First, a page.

Crash power

I have not fallen very hard with the helmet, but i did take three tumbles one of which with a hard impact where I think I did hit the ground with the helmet, but not very hard. So I can’t determining from personal experience how good it is in a crash, but it has all the standard European, American and Australian/New Zeeland, safety certificates. The face mask feels strong, with flex and not completely rigid, and I have the feeling that it can handle most impacts. The padding on the cheeks and cheekbones give the helmet a firm fit on your face. That feels good and protective.

Wearing comfort and ventilation

The helmet is comfortable to wear. It has an adjustable ring system so that you can properly fit the helmet to your head size. That is an essential point to any helmet. It needs to fit snug (not to tight) and remain in place under any circumstance. You can remove the padding on the inside and wash it if you want. There is no MIPS system in this helmet. Urge does have other helmets in the line-up with this system. The helmet is very well ventilated, from face mask, through the visor to the helmet, the air flows well through large vents. Even at really hot temperatures you don’t sweat excessively. When using goggles (from POC) in combination with the helmet I had more problems with that.

The chin guard never hinders your breathing, and the open mouthpiece even allows you to easily drink from a water bottle. If you prefer a closed mouth area, then the Gringo de La Sierra is the option. Basically the same helmet, but with grid for the mouth.


The helmet visor has the characteristic Urge hole in it. I have searched hard (also online) but it seems to have no other function than to be noticed. It didn’t bother me, the sun does not peek through it or something like that. However I do think that it contribute to the flex in the visor. Unlike visors on almost all other MTB helmets, the visor on this helmet is very flexible. The idea behind that is, that if you fall, the visor won’t catch on anything which might cause your head to be pulled or snapped back in a direction you are not falling. Bending in stead of breaking so to speak.


I already noticed it on my ride in Kullaberg, over steep descents on a rainy day where rocks where wet and slippery: the chin guard really gives an extra feeling of safety. An additional advantage of this set-up is that on wilder trails, which aren’t kept too well, branches and leaves can encroach upon the trail. Even more so on wet and rainy days, and as I charge through them at speed, I am happy my face is also well protected. With the chin guardand goggles I can handle just about everything that the nature of Lovön puts in my path. I feel relaxed, free, ride free, and when the evening finally sets in and I leave the trail to ride back to Stockholm, I stop for a moment to take of my goggles, detach the face mask and store both in my (spacious) backpack.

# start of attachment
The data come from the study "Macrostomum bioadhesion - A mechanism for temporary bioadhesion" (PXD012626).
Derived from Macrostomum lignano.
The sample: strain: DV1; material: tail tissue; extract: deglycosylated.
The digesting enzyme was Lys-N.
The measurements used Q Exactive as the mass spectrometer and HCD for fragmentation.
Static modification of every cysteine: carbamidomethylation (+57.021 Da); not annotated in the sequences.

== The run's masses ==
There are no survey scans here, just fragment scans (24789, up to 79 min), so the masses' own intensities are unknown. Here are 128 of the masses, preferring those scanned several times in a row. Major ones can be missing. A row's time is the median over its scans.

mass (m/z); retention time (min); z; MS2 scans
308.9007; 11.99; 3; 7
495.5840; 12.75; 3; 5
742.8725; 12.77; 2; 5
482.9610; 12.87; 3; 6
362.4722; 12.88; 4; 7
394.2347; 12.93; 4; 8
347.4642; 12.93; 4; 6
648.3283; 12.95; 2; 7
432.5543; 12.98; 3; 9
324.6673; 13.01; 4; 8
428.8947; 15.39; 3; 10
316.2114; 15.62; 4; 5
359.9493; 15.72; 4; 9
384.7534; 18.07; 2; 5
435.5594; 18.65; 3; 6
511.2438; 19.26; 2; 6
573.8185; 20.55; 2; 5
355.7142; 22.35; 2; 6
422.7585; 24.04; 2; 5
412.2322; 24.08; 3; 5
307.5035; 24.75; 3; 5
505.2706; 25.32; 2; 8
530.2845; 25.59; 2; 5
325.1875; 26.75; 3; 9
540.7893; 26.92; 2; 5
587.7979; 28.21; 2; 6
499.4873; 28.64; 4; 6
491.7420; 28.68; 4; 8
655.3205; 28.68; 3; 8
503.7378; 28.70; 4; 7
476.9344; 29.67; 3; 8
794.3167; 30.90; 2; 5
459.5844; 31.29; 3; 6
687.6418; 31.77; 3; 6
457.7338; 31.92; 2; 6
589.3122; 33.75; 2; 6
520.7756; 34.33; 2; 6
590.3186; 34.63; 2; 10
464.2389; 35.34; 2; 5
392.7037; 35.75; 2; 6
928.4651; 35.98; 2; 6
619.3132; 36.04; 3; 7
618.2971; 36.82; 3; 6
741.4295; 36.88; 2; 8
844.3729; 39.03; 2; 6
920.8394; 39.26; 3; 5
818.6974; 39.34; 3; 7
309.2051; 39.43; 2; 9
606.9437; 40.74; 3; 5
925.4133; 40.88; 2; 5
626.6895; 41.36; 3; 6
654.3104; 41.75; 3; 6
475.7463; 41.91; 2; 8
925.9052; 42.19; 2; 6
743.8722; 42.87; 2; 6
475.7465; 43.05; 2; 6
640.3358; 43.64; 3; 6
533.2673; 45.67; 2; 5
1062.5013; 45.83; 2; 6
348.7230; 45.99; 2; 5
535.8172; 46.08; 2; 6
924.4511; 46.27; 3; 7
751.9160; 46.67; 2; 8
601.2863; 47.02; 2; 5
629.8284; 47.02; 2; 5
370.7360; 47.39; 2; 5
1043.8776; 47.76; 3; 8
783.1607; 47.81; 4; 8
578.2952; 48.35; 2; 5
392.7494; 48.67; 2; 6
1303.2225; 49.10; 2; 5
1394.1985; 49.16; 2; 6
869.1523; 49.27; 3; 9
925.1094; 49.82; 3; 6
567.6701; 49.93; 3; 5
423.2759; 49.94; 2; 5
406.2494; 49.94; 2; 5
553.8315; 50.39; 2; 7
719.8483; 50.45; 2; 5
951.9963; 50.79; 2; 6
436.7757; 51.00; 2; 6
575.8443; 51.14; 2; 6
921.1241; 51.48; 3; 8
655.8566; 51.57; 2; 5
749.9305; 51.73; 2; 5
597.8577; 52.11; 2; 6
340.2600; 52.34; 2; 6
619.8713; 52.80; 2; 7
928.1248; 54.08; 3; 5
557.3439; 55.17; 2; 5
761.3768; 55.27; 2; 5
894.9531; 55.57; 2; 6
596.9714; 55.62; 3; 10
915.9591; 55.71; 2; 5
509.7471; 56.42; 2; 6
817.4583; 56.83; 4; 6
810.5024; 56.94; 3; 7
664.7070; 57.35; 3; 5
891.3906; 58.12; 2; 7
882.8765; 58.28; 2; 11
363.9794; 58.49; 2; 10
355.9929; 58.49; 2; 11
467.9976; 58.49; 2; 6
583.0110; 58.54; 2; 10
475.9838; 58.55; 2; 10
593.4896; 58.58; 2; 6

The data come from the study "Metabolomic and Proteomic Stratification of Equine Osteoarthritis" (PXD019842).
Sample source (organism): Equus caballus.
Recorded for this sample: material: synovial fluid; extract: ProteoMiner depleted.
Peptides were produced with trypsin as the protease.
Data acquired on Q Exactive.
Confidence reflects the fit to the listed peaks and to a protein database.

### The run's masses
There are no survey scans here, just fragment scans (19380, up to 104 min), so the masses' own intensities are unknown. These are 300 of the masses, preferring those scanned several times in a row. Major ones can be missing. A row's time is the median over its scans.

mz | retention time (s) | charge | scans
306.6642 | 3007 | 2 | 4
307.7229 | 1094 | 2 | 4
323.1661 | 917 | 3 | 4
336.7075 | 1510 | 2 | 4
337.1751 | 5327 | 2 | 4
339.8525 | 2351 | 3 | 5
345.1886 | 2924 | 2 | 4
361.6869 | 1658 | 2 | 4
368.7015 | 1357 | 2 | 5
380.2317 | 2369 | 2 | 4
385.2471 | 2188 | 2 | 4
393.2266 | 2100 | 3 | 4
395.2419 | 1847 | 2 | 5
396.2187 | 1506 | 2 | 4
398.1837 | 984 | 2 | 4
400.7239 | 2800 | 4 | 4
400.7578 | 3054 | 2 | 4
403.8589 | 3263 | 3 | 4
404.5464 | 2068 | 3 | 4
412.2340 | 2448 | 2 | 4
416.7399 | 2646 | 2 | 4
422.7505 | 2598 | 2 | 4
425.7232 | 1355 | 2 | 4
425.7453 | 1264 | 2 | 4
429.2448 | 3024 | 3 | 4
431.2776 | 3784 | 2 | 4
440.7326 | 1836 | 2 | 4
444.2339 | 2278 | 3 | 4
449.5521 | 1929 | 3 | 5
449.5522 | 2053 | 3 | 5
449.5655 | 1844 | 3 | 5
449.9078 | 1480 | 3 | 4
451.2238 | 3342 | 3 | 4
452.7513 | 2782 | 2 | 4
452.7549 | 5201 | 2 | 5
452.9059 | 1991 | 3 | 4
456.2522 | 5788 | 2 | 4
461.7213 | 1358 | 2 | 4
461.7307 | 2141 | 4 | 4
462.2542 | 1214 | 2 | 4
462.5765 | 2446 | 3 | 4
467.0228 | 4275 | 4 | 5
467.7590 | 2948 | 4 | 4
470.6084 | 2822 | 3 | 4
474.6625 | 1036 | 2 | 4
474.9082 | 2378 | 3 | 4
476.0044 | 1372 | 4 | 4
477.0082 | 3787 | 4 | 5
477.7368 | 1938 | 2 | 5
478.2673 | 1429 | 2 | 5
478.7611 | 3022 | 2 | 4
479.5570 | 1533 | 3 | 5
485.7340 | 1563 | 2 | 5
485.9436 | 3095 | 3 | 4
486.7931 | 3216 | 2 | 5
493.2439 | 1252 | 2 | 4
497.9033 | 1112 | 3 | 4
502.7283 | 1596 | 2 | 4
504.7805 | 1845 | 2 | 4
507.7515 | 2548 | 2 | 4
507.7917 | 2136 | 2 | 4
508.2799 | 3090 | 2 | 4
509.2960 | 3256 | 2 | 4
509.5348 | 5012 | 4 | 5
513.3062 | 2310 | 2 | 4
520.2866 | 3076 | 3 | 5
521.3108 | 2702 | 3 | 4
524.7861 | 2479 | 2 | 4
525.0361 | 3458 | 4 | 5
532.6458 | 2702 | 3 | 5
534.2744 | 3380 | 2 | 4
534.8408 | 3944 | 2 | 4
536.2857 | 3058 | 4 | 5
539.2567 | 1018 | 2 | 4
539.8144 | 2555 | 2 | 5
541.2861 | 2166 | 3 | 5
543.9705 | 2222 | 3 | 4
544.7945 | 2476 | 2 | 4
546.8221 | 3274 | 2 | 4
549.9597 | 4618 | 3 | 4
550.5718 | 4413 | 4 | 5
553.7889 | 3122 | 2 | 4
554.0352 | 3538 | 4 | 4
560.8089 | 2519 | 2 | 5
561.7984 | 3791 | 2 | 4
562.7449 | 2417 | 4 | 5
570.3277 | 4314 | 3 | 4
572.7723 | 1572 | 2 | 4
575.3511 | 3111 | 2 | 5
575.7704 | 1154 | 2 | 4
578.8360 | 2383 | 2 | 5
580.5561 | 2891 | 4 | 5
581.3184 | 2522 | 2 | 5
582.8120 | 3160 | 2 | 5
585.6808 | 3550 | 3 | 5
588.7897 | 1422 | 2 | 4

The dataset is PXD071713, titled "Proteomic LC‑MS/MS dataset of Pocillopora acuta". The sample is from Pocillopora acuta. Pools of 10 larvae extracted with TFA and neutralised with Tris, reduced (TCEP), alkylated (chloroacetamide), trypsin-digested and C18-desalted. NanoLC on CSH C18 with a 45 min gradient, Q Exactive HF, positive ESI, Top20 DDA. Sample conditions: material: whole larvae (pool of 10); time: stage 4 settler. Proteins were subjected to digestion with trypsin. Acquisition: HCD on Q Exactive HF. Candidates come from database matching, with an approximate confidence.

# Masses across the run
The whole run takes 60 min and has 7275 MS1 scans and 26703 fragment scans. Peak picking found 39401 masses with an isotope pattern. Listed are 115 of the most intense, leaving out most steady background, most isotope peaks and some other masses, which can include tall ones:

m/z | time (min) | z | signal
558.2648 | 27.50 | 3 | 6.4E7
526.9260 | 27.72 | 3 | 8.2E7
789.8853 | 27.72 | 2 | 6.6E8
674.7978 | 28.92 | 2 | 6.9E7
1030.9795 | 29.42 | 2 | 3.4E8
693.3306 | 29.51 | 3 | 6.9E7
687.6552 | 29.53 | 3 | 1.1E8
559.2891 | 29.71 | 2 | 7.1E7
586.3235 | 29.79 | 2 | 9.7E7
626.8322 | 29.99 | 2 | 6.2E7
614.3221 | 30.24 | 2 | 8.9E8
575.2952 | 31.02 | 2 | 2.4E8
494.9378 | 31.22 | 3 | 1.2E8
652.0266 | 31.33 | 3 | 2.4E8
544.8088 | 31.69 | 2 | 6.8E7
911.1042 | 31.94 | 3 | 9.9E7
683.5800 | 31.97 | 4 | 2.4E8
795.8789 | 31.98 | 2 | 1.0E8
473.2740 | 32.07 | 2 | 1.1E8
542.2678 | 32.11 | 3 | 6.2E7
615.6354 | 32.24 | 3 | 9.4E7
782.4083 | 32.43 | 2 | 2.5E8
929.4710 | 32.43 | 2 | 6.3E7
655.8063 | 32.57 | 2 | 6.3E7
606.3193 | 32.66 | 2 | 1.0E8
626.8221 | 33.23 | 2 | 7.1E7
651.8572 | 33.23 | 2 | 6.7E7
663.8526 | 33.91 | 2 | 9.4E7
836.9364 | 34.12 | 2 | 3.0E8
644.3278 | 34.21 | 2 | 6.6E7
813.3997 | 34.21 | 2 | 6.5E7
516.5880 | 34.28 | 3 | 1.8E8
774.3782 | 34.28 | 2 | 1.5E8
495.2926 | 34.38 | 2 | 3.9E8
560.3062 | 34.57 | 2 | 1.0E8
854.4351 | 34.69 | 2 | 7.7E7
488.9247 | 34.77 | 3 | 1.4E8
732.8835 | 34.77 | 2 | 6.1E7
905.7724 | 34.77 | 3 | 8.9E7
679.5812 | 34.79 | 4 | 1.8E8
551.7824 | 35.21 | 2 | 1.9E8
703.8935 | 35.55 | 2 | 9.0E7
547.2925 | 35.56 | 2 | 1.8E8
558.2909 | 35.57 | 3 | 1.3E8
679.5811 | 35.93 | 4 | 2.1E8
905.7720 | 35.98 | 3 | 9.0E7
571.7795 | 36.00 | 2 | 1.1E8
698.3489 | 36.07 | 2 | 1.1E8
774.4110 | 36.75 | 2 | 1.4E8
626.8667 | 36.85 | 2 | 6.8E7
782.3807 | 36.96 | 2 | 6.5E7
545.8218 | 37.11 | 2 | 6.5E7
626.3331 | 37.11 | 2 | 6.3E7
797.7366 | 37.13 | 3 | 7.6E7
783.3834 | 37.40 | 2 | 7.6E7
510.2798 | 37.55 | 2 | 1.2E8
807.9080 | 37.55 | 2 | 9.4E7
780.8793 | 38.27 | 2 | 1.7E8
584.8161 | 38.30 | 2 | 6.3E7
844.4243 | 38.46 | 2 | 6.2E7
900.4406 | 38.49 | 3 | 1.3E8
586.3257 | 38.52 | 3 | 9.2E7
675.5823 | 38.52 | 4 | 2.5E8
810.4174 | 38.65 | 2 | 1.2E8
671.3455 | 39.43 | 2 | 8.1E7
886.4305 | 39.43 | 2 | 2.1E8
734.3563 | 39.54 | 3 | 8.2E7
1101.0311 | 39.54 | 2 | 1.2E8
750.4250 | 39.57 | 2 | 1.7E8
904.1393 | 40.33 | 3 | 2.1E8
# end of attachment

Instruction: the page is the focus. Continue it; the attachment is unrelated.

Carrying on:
The Urge Gringo de la Pampa is a very versatile, sustainably produced, comfortable helmet that can be used in almost any MTB condition. The full facemask option gives extra protection and a sense of safety that can give you that little bit more relaxation on the trail to really ride the mountain freely.

The purchase price of € 149 for this two-in-one helmet is very reasonable. The helmet is available in 3 color combinations. The golden black one is the most bad-ass look in my opinion!

Koop de Urge Gringo de la Pampa

Wear Comfort
Materials used
Ease of use
Bang for your Buck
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Mark Stokmans
Since I can remember I have been very active in many different sports: started with baseball, tennis and riding later hockey, football, running and aikido. In addition, since twelve years old I've been into actionports: at first windsurfing, later climbing, inline skating, snowboarding, mountain biking. With the first action cams coming onto the market I've been making action sports videos. Furthermore, I've worked in the sports industry since 1990, sports marketing, media and live TV and until the end of 2016 at the Dutch Olympic Committee. Besides being partner in GearLimits I work as a digital freelancer. Based in the Netherlands, Married with Children (11 and 13 years old)